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Indianapolis Named 2009 Most Disability Friendly City April 21, 2009

Posted by ICVA Communications in Expansion & New Development, ICVA Business.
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INDIANAPOLIS – Mayor Greg Ballard today accepted congratulations from the president of the National Organization on Disability (NOD) in recognition of Indianapolis’s selection as the national model of a disability-friendly city. Sponsored by NOD, the 8th annual Accessible America competition showcases best practices in accessibility and the inclusion of persons with disabilities in community life.

“Indianapolis is honored to be recognized with the National Organization on Disability’s Accessible America Award,” said Mayor Ballard. “A commitment to make our city more inclusive for people with disabilities and the aging population has spanned generations, and I am pleased our collective efforts are benefiting both our residents and visitors.”

Approximately 20 percent of Indianapolis residents have a disability, and that number is expected to increase as medical technology saves more lives, baby boomers age and veterans return from combat.

NOD applauded Indianapolis for its historic commitment to access, including the creation of the Indianapolis Business Leadership Network, a business-led endeavor which promotes employment opportunities for individuals with disabilities. It also highlighted the universally accessible features along the Cultural Trail and the efforts of Mayor’s Advisory Council on Disability in distinguishing Indianapolis from other communities. Additionally, NOD cited the City’s partnerships with the Veterans Administration, Bosma Enterprises and the Indiana School for the Blind and Visually Impaired in providing internships for students and adult jobseekers with disabilities, as well as training exercises for contractors regarding physical access.

Carol Glazer, NOD president remarked, “The National Organization on Disability is dedicated to recognizing best practices through which communities offer people with disabilities major footholds to an independent lifestyle, such as education and employment. We commend Indianapolis as a city that has worked hard to achieve a vision where opportunities are available to people of all abilities.”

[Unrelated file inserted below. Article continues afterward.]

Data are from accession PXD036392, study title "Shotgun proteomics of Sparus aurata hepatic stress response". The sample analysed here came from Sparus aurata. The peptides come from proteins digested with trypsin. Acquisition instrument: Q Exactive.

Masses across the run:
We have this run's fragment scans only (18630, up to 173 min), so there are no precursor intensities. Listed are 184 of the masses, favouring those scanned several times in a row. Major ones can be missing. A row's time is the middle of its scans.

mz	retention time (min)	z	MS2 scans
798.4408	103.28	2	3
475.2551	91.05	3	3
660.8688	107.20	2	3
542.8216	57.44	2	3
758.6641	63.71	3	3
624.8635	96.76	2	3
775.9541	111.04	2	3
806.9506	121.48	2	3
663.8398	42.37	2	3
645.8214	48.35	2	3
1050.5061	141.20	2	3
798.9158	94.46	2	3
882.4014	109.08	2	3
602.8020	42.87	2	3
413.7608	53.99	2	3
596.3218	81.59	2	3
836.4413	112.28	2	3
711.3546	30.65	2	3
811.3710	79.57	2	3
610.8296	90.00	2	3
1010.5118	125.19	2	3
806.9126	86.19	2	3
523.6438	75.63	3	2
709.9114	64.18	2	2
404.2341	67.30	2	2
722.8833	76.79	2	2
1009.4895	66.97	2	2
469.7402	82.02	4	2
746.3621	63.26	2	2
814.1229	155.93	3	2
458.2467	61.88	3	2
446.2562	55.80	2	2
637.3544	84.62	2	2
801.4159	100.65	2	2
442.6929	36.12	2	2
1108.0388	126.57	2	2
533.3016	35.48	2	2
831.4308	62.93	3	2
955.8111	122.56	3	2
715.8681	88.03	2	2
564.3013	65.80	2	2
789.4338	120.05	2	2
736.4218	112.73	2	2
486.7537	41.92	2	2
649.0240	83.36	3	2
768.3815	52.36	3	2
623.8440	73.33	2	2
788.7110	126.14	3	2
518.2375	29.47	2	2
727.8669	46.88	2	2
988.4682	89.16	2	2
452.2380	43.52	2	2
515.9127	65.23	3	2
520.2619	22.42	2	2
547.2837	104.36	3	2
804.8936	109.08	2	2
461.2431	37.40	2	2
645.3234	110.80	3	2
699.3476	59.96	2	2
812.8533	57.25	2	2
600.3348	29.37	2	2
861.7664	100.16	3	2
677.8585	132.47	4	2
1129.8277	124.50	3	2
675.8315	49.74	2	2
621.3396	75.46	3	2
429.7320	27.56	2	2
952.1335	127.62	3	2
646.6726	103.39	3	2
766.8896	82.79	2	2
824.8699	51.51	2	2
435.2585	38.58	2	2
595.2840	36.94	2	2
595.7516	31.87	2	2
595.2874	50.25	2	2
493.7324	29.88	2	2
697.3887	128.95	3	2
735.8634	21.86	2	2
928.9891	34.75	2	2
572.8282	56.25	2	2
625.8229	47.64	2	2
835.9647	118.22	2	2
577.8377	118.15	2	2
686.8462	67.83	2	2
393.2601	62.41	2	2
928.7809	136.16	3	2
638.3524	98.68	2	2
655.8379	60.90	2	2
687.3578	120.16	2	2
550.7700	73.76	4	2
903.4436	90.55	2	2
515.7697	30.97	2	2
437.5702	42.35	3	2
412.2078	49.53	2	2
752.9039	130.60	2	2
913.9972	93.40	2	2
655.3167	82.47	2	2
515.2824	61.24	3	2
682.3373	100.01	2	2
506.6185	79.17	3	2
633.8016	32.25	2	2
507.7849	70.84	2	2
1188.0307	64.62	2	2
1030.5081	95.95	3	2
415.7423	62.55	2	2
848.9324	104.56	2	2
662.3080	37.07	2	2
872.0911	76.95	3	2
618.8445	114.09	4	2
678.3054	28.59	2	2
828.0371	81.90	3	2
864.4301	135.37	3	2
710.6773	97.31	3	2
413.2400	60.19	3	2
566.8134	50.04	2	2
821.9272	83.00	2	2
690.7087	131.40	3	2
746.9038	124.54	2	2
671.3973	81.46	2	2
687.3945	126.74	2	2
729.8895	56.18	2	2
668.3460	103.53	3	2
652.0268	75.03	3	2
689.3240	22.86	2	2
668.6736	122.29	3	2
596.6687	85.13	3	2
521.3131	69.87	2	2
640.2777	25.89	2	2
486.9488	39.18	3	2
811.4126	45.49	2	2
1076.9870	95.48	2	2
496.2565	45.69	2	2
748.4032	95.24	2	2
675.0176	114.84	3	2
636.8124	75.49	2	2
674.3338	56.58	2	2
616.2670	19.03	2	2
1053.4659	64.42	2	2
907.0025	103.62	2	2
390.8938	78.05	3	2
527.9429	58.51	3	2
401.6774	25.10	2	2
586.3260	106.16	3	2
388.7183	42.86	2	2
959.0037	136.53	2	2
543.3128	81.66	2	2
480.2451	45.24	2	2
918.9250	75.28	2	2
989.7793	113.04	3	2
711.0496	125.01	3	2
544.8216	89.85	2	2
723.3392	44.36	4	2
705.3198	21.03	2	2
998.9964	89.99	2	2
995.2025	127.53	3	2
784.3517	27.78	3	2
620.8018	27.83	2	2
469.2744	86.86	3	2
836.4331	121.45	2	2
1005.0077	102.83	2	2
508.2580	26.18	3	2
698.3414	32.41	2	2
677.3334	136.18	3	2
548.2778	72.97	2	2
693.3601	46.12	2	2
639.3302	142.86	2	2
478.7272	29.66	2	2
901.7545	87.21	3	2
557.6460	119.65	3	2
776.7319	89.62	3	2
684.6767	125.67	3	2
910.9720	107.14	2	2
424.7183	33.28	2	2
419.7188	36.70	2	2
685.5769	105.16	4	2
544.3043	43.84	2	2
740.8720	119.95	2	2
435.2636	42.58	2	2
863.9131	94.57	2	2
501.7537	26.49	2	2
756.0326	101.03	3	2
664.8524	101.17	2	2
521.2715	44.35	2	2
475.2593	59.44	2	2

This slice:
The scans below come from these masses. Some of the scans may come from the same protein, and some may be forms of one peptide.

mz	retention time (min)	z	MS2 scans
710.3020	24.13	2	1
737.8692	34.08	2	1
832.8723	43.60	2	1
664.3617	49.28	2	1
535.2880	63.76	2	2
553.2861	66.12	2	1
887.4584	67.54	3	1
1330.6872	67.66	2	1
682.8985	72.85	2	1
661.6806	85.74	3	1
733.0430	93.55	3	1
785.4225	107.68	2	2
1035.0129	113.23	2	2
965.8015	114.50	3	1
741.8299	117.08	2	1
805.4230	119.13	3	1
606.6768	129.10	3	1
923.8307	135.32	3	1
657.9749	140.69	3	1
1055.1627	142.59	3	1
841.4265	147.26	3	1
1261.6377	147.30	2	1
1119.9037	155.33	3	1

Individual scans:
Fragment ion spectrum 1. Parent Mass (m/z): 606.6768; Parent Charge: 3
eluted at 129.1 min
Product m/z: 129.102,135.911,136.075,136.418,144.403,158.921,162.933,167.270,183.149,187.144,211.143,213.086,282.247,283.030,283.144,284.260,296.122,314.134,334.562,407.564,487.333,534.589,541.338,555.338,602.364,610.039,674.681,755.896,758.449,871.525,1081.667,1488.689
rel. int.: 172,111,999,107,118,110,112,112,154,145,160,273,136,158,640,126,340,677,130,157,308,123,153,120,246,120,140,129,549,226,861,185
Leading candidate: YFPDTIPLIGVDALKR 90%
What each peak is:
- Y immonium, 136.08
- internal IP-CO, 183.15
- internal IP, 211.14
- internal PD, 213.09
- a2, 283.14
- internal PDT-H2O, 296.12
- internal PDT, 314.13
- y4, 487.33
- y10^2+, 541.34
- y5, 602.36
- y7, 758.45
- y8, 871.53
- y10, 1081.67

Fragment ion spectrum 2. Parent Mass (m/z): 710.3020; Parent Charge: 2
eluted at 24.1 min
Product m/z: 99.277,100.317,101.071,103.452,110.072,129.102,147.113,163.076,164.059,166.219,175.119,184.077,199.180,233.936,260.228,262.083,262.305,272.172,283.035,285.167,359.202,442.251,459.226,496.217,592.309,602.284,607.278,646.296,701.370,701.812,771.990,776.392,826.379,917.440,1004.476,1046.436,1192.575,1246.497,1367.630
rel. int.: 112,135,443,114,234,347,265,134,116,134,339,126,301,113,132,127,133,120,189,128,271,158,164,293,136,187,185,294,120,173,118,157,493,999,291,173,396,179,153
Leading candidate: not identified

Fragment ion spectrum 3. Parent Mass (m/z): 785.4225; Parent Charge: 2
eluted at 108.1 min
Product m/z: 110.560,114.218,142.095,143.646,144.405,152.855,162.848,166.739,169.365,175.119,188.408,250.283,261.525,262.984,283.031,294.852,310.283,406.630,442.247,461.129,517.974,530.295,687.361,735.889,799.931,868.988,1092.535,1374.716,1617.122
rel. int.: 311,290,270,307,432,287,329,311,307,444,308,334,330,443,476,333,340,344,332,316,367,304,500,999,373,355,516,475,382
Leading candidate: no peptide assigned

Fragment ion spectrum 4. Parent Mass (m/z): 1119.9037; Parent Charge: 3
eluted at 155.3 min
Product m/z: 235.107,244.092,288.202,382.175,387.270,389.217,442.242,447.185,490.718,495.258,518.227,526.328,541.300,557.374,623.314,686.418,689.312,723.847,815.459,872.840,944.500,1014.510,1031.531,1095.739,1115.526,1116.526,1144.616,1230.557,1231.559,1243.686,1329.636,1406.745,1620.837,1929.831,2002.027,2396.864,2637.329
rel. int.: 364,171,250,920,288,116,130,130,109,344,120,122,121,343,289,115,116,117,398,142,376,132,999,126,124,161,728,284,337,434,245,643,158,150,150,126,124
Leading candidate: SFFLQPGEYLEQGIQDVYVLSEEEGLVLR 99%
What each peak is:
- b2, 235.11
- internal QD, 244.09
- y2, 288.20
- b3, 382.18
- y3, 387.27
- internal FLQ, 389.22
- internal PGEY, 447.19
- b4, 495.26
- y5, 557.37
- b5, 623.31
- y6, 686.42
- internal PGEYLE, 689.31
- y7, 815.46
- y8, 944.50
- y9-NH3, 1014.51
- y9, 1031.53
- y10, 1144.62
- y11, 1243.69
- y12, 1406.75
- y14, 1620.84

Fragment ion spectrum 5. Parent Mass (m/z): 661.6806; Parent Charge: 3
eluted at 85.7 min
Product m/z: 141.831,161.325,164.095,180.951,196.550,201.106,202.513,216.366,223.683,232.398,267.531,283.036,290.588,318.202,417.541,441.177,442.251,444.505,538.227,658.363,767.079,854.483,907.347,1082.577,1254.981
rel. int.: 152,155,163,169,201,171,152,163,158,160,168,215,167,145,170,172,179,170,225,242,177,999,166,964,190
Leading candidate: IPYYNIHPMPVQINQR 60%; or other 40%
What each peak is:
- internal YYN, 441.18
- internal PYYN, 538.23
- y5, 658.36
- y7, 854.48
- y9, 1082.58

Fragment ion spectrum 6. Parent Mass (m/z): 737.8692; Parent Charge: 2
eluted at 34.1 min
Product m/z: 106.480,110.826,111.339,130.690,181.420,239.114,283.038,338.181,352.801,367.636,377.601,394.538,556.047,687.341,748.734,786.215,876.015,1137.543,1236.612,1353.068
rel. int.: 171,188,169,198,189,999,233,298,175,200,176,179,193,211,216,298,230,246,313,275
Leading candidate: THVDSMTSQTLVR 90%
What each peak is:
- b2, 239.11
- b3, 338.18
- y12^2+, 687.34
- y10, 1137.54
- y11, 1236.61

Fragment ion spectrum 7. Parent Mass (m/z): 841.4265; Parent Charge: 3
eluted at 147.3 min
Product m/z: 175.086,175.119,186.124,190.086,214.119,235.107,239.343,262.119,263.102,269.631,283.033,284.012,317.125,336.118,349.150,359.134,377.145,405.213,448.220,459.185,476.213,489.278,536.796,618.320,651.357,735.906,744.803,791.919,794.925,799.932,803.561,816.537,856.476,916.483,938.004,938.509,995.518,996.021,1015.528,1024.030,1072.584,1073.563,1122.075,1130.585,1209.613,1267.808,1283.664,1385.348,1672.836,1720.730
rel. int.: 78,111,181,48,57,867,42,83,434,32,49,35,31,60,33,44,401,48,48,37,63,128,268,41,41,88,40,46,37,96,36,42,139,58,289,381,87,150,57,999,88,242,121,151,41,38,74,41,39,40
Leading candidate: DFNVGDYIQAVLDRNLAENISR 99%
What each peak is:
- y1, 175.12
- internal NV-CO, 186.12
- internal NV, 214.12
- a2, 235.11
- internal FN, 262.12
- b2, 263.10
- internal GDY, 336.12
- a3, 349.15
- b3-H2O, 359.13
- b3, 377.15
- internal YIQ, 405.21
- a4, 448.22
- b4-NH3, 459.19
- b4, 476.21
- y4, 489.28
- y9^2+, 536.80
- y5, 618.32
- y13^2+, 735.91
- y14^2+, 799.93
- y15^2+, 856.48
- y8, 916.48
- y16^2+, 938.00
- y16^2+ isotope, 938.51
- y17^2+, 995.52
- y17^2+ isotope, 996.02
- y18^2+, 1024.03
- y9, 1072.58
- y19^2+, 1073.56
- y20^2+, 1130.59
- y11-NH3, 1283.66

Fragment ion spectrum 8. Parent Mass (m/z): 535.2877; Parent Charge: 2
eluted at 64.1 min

As part of the recognition from NOD, the City will receive a check for $25,000. The funds will be presented to Mayor Ballard and representatives of the disability community by NOD at a future ceremony in Indianapolis. The money will be used to support access and inclusion for persons with disabilities and seniors in Indianapolis.

The six other finalists in the competition included: Alexandria, Virginia; Denver, Colorado; Louisville, Kentucky; New Haven, Connecticut; Sioux Falls, South Dakota; and Surprise, Arizona. AARP is the sponsor of this year’s competition. The mission of NOD is to expand the participation and contribution of America’s 54 million men, women and children with disabilities in all aspects of life. NOD created the Accessible America Competition in 2001 to identify cities, towns or counties that value, recognize and promote the economic, social and cultural contribution that people with disabilities represent. The purpose of the Accessible America Competition is to recognize exemplary community practices that facilitate the comprehensive involvement of citizens with disabilities in community life and promote replication of best practices and innovative ideas to communities, nationwide.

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